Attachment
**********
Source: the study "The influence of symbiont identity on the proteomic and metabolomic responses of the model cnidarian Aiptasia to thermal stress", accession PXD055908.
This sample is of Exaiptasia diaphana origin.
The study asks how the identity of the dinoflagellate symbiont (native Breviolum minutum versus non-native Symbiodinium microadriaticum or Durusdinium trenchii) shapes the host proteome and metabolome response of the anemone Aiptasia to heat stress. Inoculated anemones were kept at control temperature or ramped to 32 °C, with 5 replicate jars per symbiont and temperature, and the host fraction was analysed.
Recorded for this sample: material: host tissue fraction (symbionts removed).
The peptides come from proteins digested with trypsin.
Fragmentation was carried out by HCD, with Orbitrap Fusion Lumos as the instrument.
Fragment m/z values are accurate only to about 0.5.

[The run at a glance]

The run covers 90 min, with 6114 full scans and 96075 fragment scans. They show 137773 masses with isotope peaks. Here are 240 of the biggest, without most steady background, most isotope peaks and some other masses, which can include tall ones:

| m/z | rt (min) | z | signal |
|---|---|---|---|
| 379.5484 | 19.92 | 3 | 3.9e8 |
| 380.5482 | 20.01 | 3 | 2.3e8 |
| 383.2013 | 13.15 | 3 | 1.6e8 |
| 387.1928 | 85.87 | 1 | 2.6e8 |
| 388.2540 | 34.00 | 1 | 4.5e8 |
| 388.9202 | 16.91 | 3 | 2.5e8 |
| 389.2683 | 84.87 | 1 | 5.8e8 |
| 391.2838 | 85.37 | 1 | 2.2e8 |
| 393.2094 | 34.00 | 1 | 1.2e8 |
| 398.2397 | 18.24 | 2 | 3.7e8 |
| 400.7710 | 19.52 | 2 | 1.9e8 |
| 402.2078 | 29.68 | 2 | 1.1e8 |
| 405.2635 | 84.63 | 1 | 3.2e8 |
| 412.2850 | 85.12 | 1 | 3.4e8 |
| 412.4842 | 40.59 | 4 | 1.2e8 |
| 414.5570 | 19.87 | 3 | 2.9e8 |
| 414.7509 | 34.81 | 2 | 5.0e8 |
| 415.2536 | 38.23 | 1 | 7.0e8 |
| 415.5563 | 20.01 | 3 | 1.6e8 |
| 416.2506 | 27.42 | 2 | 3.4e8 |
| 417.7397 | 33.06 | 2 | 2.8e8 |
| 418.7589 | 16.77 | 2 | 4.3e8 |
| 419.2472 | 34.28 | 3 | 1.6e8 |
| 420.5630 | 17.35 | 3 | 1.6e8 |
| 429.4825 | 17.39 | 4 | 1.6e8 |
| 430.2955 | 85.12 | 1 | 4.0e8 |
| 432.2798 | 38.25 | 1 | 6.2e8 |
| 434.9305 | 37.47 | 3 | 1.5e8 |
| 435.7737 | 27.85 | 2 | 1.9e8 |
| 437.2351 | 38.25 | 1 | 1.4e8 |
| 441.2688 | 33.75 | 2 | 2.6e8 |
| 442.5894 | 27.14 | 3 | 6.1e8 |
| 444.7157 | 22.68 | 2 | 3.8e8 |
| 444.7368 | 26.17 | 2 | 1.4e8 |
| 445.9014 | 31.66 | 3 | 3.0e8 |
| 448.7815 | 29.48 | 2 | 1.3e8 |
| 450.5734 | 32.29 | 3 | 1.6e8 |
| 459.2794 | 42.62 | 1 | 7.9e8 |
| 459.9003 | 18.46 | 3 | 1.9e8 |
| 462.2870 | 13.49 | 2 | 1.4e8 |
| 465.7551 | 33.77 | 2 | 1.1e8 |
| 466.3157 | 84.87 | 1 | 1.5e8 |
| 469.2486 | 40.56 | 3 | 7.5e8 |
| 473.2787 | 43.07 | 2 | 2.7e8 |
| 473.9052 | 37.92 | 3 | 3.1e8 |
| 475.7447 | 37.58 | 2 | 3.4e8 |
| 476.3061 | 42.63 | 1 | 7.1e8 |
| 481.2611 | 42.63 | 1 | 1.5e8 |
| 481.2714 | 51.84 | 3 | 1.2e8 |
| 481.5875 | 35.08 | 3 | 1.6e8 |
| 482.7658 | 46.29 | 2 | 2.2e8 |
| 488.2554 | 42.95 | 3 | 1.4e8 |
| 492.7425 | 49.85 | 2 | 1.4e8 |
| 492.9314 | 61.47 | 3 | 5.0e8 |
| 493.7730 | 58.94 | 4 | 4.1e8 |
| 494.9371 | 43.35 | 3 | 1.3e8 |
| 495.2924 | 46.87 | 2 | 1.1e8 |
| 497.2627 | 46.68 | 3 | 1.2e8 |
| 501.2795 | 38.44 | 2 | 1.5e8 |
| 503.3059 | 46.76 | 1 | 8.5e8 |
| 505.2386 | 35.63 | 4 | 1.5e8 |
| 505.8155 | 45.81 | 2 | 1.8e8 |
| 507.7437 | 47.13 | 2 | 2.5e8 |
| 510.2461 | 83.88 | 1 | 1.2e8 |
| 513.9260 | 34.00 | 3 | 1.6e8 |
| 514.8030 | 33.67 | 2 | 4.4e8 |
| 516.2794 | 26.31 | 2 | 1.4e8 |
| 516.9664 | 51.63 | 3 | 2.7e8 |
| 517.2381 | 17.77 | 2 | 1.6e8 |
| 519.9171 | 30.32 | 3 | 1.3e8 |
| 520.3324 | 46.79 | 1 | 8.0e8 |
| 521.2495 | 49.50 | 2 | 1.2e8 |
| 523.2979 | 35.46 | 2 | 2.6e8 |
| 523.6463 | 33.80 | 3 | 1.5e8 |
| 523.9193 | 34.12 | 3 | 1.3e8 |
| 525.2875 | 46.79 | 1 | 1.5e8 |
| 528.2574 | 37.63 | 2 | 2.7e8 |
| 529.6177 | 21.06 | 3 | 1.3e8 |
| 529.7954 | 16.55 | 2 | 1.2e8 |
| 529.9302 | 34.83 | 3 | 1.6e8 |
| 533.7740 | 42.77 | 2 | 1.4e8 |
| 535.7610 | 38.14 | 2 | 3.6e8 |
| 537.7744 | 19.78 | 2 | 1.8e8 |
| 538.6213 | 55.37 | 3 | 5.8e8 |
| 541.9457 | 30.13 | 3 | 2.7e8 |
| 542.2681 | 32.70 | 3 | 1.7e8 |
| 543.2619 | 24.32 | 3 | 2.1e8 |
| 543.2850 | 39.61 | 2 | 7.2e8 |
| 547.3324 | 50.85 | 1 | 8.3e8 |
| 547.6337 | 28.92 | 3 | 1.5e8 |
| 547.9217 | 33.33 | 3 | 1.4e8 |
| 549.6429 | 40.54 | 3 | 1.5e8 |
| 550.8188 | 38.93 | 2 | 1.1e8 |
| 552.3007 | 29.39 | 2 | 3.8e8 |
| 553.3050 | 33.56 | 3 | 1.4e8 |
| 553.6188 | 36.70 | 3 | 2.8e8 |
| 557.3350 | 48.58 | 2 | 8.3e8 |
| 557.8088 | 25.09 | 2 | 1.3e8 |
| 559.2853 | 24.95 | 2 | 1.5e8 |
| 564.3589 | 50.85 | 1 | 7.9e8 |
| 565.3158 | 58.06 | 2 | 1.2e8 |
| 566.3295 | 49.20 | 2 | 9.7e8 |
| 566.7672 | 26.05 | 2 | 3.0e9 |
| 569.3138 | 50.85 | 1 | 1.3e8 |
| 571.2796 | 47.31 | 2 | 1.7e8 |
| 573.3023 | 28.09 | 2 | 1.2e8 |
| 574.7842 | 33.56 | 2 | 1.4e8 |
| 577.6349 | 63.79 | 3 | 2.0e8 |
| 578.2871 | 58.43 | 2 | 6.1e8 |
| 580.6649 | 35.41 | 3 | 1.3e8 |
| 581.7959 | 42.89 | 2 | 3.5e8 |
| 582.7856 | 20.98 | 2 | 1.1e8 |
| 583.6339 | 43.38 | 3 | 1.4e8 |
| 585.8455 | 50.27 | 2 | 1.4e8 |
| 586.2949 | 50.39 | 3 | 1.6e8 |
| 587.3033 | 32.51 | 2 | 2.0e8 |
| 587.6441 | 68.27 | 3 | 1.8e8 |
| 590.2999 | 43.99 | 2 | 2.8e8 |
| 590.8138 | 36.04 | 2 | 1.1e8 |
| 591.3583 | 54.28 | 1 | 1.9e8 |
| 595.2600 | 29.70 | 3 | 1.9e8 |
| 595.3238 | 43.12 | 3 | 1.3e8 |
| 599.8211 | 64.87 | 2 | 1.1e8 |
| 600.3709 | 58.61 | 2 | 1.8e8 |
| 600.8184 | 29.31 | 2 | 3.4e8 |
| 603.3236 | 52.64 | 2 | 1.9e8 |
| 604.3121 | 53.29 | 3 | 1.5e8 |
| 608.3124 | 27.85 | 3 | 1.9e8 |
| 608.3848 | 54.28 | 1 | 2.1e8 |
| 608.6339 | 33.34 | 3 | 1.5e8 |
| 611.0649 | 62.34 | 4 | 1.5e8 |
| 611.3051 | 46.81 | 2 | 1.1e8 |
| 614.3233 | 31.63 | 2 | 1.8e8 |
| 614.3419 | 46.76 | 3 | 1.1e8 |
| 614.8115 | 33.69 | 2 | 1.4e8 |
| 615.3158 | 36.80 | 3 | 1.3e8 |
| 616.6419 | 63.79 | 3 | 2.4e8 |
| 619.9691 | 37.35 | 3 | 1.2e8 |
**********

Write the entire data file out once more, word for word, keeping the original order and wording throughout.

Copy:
Source: the study "The influence of symbiont identity on the proteomic and metabolomic responses of the model cnidarian Aiptasia to thermal stress", accession PXD055908.
This sample is of Exaiptasia diaphana origin.
The study asks how the identity of the dinoflagellate symbiont (native Breviolum minutum versus non-native Symbiodinium microadriaticum or Durusdinium trenchii) shapes the host proteome and metabolome response of the anemone Aiptasia to heat stress. Inoculated anemones were kept at control temperature or ramped to 32 °C, with 5 replicate jars per symbiont and temperature, and the host fraction was analysed.
Recorded for this sample: material: host tissue fraction (symbionts removed).
The peptides come from proteins digested with trypsin.
Fragmentation was carried out by HCD, with Orbitrap Fusion Lumos as the instrument.
Fragment m/z values are accurate only to about 0.5.

[The run at a glance]

The run covers 90 min, with 6114 full scans and 96075 fragment scans. They show 137773 masses with isotope peaks. Here are 240 of the biggest, without most steady background, most isotope peaks and some other masses, which can include tall ones:

| m/z | rt (min) | z | signal |
|---|---|---|---|
| 379.5484 | 19.92 | 3 | 3.9e8 |
| 380.5482 | 20.01 | 3 | 2.3e8 |
| 383.2013 | 13.15 | 3 | 1.6e8 |
| 387.1928 | 85.87 | 1 | 2.6e8 |
| 388.2540 | 34.00 | 1 | 4.5e8 |
| 388.9202 | 16.91 | 3 | 2.5e8 |
| 389.2683 | 84.87 | 1 | 5.8e8 |
| 391.2838 | 85.37 | 1 | 2.2e8 |
| 393.2094 | 34.00 | 1 | 1.2e8 |
| 398.2397 | 18.24 | 2 | 3.7e8 |
| 400.7710 | 19.52 | 2 | 1.9e8 |
| 402.2078 | 29.68 | 2 | 1.1e8 |
| 405.2635 | 84.63 | 1 | 3.2e8 |
| 412.2850 | 85.12 | 1 | 3.4e8 |
| 412.4842 | 40.59 | 4 | 1.2e8 |
| 414.5570 | 19.87 | 3 | 2.9e8 |
| 414.7509 | 34.81 | 2 | 5.0e8 |
| 415.2536 | 38.23 | 1 | 7.0e8 |
| 415.5563 | 20.01 | 3 | 1.6e8 |
| 416.2506 | 27.42 | 2 | 3.4e8 |
| 417.7397 | 33.06 | 2 | 2.8e8 |
| 418.7589 | 16.77 | 2 | 4.3e8 |
| 419.2472 | 34.28 | 3 | 1.6e8 |
| 420.5630 | 17.35 | 3 | 1.6e8 |
| 429.4825 | 17.39 | 4 | 1.6e8 |
| 430.2955 | 85.12 | 1 | 4.0e8 |
| 432.2798 | 38.25 | 1 | 6.2e8 |
| 434.9305 | 37.47 | 3 | 1.5e8 |
| 435.7737 | 27.85 | 2 | 1.9e8 |
| 437.2351 | 38.25 | 1 | 1.4e8 |
| 441.2688 | 33.75 | 2 | 2.6e8 |
| 442.5894 | 27.14 | 3 | 6.1e8 |
| 444.7157 | 22.68 | 2 | 3.8e8 |
| 444.7368 | 26.17 | 2 | 1.4e8 |
| 445.9014 | 31.66 | 3 | 3.0e8 |
| 448.7815 | 29.48 | 2 | 1.3e8 |
| 450.5734 | 32.29 | 3 | 1.6e8 |
| 459.2794 | 42.62 | 1 | 7.9e8 |
| 459.9003 | 18.46 | 3 | 1.9e8 |
| 462.2870 | 13.49 | 2 | 1.4e8 |
| 465.7551 | 33.77 | 2 | 1.1e8 |
| 466.3157 | 84.87 | 1 | 1.5e8 |
| 469.2486 | 40.56 | 3 | 7.5e8 |
| 473.2787 | 43.07 | 2 | 2.7e8 |
| 473.9052 | 37.92 | 3 | 3.1e8 |
| 475.7447 | 37.58 | 2 | 3.4e8 |
| 476.3061 | 42.63 | 1 | 7.1e8 |
| 481.2611 | 42.63 | 1 | 1.5e8 |
| 481.2714 | 51.84 | 3 | 1.2e8 |
| 481.5875 | 35.08 | 3 | 1.6e8 |
| 482.7658 | 46.29 | 2 | 2.2e8 |
| 488.2554 | 42.95 | 3 | 1.4e8 |
| 492.7425 | 49.85 | 2 | 1.4e8 |
| 492.9314 | 61.47 | 3 | 5.0e8 |
| 493.7730 | 58.94 | 4 | 4.1e8 |
| 494.9371 | 43.35 | 3 | 1.3e8 |
| 495.2924 | 46.87 | 2 | 1.1e8 |
| 497.2627 | 46.68 | 3 | 1.2e8 |
| 501.2795 | 38.44 | 2 | 1.5e8 |
| 503.3059 | 46.76 | 1 | 8.5e8 |
| 505.2386 | 35.63 | 4 | 1.5e8 |
| 505.8155 | 45.81 | 2 | 1.8e8 |
| 507.7437 | 47.13 | 2 | 2.5e8 |
| 510.2461 | 83.88 | 1 | 1.2e8 |
| 513.9260 | 34.00 | 3 | 1.6e8 |
| 514.8030 | 33.67 | 2 | 4.4e8 |
| 516.2794 | 26.31 | 2 | 1.4e8 |
| 516.9664 | 51.63 | 3 | 2.7e8 |
| 517.2381 | 17.77 | 2 | 1.6e8 |
| 519.9171 | 30.32 | 3 | 1.3e8 |
| 520.3324 | 46.79 | 1 | 8.0e8 |
| 521.2495 | 49.50 | 2 | 1.2e8 |
| 523.2979 | 35.46 | 2 | 2.6e8 |
| 523.6463 | 33.80 | 3 | 1.5e8 |
| 523.9193 | 34.12 | 3 | 1.3e8 |
| 525.2875 | 46.79 | 1 | 1.5e8 |
| 528.2574 | 37.63 | 2 | 2.7e8 |
| 529.6177 | 21.06 | 3 | 1.3e8 |
| 529.7954 | 16.55 | 2 | 1.2e8 |
| 529.9302 | 34.83 | 3 | 1.6e8 |
| 533.7740 | 42.77 | 2 | 1.4e8 |
| 535.7610 | 38.14 | 2 | 3.6e8 |
| 537.7744 | 19.78 | 2 | 1.8e8 |
| 538.6213 | 55.37 | 3 | 5.8e8 |
| 541.9457 | 30.13 | 3 | 2.7e8 |
| 542.2681 | 32.70 | 3 | 1.7e8 |
| 543.2619 | 24.32 | 3 | 2.1e8 |
| 543.2850 | 39.61 | 2 | 7.2e8 |
| 547.3324 | 50.85 | 1 | 8.3e8 |
| 547.6337 | 28.92 | 3 | 1.5e8 |
| 547.9217 | 33.33 | 3 | 1.4e8 |
| 549.6429 | 40.54 | 3 | 1.5e8 |
| 550.8188 | 38.93 | 2 | 1.1e8 |
| 552.3007 | 29.39 | 2 | 3.8e8 |
| 553.3050 | 33.56 | 3 | 1.4e8 |
| 553.6188 | 36.70 | 3 | 2.8e8 |
| 557.3350 | 48.58 | 2 | 8.3e8 |
| 557.8088 | 25.09 | 2 | 1.3e8 |
| 559.2853 | 24.95 | 2 | 1.5e8 |
| 564.3589 | 50.85 | 1 | 7.9e8 |
| 565.3158 | 58.06 | 2 | 1.2e8 |
| 566.3295 | 49.20 | 2 | 9.7e8 |
| 566.7672 | 26.05 | 2 | 3.0e9 |
| 569.3138 | 50.85 | 1 | 1.3e8 |
| 571.2796 | 47.31 | 2 | 1.7e8 |
| 573.3023 | 28.09 | 2 | 1.2e8 |
| 574.7842 | 33.56 | 2 | 1.4e8 |
| 577.6349 | 63.79 | 3 | 2.0e8 |
| 578.2871 | 58.43 | 2 | 6.1e8 |
| 580.6649 | 35.41 | 3 | 1.3e8 |
| 581.7959 | 42.89 | 2 | 3.5e8 |
| 582.7856 | 20.98 | 2 | 1.1e8 |
| 583.6339 | 43.38 | 3 | 1.4e8 |
| 585.8455 | 50.27 | 2 | 1.4e8 |
| 586.2949 | 50.39 | 3 | 1.6e8 |
| 587.3033 | 32.51 | 2 | 2.0e8 |
| 587.6441 | 68.27 | 3 | 1.8e8 |
| 590.2999 | 43.99 | 2 | 2.8e8 |
| 590.8138 | 36.04 | 2 | 1.1e8 |
| 591.3583 | 54.28 | 1 | 1.9e8 |
| 595.2600 | 29.70 | 3 | 1.9e8 |
| 595.3238 | 43.12 | 3 | 1.3e8 |
| 599.8211 | 64.87 | 2 | 1.1e8 |
| 600.3709 | 58.61 | 2 | 1.8e8 |
| 600.8184 | 29.31 | 2 | 3.4e8 |
| 603.3236 | 52.64 | 2 | 1.9e8 |
| 604.3121 | 53.29 | 3 | 1.5e8 |
| 608.3124 | 27.85 | 3 | 1.9e8 |
| 608.3848 | 54.28 | 1 | 2.1e8 |
| 608.6339 | 33.34 | 3 | 1.5e8 |
| 611.0649 | 62.34 | 4 | 1.5e8 |
| 611.3051 | 46.81 | 2 | 1.1e8 |
| 614.3233 | 31.63 | 2 | 1.8e8 |
| 614.3419 | 46.76 | 3 | 1.1e8 |
| 614.8115 | 33.69 | 2 | 1.4e8 |
| 615.3158 | 36.80 | 3 | 1.3e8 |
| 616.6419 | 63.79 | 3 | 2.4e8 |
| 619.9691 | 37.35 | 3 | 1.2e8 |